Economic Defaults Guide to Economic Defaults

Economic Defaults

The global recession has forced many financial institutions and even nations to default on their repayments, but what exactly are economic defaults.  This guide will tell you the basics of what you need to know.

What are Economic Defaults?

Basically a default is the failure to pay back a loan. In the world of finance and economics a default is when a debtor cannot meet their obligations; they may not have been able to keep to a scheduled repayment or has broken some aspect of the loan deal.

Defaults occur if the debtor is unable or unwilling to pay off their debts and can happen to all types of debt obligations such as loans, mortgages and bonds. Defaults should be distinguished from bankruptcy and insolvency.

Bankruptcy is when a legal body imposes court supervision over the debtor’s financial affairs. Insolvency is a legal term which means that a debtor is unable to repay their debts.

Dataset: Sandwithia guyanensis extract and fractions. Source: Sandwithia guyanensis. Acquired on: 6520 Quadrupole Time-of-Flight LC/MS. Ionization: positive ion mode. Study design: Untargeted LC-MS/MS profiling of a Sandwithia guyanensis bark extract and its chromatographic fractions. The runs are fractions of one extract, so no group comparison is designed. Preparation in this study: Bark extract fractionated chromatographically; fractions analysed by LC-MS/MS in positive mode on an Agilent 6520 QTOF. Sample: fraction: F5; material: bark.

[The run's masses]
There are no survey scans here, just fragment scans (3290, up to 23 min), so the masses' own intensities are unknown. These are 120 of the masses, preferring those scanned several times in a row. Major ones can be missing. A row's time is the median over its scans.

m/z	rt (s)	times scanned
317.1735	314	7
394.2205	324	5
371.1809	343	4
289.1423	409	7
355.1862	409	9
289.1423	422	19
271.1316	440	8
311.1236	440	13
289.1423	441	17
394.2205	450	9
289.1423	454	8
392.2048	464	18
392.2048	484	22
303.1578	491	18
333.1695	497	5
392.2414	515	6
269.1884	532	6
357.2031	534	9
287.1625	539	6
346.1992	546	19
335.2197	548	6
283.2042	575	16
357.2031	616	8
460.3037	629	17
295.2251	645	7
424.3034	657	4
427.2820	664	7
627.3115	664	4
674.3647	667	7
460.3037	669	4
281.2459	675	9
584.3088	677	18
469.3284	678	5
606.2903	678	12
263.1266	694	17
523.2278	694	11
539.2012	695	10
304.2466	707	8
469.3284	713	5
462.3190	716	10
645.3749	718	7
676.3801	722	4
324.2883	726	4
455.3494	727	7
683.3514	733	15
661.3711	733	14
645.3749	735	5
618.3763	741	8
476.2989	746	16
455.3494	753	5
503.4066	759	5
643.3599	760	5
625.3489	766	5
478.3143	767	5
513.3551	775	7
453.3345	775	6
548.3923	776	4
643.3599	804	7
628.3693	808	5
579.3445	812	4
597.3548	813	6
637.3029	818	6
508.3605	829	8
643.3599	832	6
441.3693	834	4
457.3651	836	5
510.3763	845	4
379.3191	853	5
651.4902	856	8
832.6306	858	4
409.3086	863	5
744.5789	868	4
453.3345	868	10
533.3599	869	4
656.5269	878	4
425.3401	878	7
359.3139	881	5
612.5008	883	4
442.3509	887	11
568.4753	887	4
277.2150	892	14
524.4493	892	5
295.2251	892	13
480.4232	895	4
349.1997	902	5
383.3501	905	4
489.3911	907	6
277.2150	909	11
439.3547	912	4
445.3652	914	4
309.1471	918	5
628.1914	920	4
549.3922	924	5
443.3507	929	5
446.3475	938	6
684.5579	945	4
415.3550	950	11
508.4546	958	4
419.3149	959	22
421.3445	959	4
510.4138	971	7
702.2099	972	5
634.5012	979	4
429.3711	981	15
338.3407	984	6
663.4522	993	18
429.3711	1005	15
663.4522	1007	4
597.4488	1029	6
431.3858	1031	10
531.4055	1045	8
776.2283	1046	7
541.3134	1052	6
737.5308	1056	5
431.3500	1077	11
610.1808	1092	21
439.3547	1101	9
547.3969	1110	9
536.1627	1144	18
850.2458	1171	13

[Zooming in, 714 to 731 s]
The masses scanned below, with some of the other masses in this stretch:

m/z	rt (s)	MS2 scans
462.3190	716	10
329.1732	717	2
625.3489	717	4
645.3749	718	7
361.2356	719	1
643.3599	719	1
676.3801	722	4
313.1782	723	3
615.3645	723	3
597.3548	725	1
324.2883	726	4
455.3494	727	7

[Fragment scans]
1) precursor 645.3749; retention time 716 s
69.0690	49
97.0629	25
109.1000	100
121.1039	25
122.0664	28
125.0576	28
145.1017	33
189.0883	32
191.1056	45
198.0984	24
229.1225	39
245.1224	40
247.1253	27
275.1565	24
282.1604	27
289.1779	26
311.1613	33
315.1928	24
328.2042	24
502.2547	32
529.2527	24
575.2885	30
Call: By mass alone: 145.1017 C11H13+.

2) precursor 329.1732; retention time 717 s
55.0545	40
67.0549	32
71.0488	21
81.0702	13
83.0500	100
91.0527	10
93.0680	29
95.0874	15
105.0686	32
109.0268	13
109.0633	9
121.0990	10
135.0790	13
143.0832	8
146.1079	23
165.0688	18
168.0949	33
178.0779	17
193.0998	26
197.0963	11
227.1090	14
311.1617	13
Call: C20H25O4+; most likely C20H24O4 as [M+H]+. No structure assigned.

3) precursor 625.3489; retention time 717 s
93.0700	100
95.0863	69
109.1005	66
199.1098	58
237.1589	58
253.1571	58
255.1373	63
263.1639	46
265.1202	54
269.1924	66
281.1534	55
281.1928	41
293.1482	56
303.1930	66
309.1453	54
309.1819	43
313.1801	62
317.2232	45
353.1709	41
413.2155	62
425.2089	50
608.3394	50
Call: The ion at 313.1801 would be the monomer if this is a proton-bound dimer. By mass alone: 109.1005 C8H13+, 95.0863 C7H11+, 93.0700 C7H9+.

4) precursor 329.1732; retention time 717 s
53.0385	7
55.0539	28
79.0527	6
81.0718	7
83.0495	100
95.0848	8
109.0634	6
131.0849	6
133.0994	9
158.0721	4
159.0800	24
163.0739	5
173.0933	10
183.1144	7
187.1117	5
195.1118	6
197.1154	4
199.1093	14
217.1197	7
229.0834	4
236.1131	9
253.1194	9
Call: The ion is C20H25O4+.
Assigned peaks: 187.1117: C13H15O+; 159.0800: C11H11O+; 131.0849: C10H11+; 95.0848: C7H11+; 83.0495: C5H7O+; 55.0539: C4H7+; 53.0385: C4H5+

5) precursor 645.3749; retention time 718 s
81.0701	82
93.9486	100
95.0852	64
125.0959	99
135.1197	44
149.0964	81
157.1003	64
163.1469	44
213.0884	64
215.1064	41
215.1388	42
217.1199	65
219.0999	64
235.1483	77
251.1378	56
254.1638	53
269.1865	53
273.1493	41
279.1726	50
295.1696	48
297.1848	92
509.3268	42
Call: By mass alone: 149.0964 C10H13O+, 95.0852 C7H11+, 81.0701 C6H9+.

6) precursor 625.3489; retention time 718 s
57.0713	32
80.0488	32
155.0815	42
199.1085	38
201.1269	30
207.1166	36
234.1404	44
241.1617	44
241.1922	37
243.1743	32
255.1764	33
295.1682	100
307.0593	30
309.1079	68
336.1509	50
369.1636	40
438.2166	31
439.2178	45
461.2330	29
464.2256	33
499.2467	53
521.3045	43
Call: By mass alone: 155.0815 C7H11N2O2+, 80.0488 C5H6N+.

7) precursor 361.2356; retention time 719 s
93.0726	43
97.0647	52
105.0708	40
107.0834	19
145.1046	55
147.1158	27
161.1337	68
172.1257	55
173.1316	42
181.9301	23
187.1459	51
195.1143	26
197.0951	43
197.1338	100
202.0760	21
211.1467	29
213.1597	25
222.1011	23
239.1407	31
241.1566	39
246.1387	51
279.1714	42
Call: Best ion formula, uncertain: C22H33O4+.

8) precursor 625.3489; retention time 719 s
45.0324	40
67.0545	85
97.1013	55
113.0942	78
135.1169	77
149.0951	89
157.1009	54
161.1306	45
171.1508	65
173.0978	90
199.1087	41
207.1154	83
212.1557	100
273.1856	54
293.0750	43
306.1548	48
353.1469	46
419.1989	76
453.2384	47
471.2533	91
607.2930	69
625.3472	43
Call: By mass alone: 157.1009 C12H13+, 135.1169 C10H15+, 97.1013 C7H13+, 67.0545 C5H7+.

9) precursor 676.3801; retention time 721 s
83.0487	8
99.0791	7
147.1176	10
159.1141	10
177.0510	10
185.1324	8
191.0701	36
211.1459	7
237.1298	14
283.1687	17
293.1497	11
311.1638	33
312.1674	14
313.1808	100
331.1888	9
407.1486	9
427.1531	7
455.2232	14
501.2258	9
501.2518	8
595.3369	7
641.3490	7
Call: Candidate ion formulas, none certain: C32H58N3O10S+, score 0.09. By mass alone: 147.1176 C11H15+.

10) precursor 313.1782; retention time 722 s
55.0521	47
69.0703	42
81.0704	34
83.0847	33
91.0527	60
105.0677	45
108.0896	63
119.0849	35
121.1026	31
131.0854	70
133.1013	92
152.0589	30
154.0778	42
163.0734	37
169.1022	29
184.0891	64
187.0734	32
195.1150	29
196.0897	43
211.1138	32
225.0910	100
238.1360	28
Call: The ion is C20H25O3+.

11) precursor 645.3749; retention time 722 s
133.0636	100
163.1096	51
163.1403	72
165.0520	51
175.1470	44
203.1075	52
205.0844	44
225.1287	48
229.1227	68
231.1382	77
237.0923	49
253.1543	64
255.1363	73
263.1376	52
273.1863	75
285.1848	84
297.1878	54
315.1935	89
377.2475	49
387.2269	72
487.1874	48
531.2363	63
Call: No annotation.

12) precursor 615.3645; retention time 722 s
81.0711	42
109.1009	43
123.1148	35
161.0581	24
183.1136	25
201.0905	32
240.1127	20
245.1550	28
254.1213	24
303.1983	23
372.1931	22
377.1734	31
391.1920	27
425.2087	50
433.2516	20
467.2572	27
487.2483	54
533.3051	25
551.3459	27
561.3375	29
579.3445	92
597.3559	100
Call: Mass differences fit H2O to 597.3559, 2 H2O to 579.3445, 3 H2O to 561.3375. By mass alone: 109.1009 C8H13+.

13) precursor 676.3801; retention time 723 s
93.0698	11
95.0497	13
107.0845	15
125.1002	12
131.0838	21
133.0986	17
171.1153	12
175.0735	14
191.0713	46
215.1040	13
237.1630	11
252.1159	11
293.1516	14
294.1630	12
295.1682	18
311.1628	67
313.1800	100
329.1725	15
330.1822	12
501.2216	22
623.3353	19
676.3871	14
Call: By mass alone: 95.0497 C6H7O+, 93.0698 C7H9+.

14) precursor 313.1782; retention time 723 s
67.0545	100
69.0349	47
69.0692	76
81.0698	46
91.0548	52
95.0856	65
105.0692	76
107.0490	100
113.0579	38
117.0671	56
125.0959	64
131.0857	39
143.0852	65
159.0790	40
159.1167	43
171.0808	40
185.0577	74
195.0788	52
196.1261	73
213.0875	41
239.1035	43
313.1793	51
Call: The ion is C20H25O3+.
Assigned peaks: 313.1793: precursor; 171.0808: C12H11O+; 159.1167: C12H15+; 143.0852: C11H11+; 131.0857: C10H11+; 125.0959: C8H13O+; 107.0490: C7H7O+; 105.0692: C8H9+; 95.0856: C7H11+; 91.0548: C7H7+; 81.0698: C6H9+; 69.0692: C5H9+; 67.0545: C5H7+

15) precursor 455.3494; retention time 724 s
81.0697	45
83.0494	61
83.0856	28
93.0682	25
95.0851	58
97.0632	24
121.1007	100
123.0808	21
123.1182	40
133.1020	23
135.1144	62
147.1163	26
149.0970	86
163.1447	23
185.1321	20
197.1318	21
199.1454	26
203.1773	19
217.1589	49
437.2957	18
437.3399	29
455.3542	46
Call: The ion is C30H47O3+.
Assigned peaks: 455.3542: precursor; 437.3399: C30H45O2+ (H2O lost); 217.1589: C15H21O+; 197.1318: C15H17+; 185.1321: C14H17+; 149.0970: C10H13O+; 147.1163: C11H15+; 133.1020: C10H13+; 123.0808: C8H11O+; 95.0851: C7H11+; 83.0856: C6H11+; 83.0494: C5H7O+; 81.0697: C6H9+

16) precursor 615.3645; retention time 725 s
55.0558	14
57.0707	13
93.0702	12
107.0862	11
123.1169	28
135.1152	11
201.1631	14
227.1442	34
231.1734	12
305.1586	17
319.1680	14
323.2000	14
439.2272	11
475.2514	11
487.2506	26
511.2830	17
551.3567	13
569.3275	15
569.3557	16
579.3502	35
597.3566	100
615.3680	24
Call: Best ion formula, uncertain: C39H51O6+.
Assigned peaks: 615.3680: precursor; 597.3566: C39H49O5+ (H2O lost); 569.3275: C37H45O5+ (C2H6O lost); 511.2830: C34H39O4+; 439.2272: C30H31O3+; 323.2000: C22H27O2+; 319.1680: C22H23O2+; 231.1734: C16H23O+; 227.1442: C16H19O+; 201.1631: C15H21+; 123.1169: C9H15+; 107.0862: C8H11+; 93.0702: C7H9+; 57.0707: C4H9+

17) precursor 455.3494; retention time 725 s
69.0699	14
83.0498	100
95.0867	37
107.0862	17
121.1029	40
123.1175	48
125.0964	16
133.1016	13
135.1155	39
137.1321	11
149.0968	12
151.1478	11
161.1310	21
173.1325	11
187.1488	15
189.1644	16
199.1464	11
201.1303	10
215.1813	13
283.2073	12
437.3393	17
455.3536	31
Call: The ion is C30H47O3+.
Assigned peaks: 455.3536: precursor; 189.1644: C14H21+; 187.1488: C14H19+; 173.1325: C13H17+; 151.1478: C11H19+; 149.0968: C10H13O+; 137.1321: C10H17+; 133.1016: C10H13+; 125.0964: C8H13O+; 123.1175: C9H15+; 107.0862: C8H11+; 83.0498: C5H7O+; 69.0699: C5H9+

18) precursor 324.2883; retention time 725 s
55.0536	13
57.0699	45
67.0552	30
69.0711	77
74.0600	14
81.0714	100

Types of Economic Default

There are several differing types of Economic defaults, these are:

Consumer Default

This form of default often deals with arrears in rents, mortgages, credit cards or utility payments. Rather than dealing with nations it deals with individuals.

Debt Services Default

This occurs when the debtor has not made a scheduled payment of interest.

Orderly Defaults

In the recent times of economic crisis the issue of a nation’s debt has been raised a lot. During these times a lender could engineer the restructuring of a country’s public debt. This is also called a controlled default. This strategy is often criticised as the time it takes to carry out may impact negatively on lenders and other countries.

Sovereign Defaults

Nation states and sovereign borrowers tend to not be punished by the law if they default on their loans. Countries like Argentina have defaulted on $1billion debts owed to the World Bank and did not occur much in the way of a punishment. In these situations the creditor and country will renegotiate the terms of the loan.

Strategic Defaults

These are when a debtor can choose to default on a loan even though they are able to make payments towards paying it off. This type of default is often used In the United States for mortgage loans. It’s called ‘jingle mail’- the debtor stops repaying the loan and posts the keys back to the bank.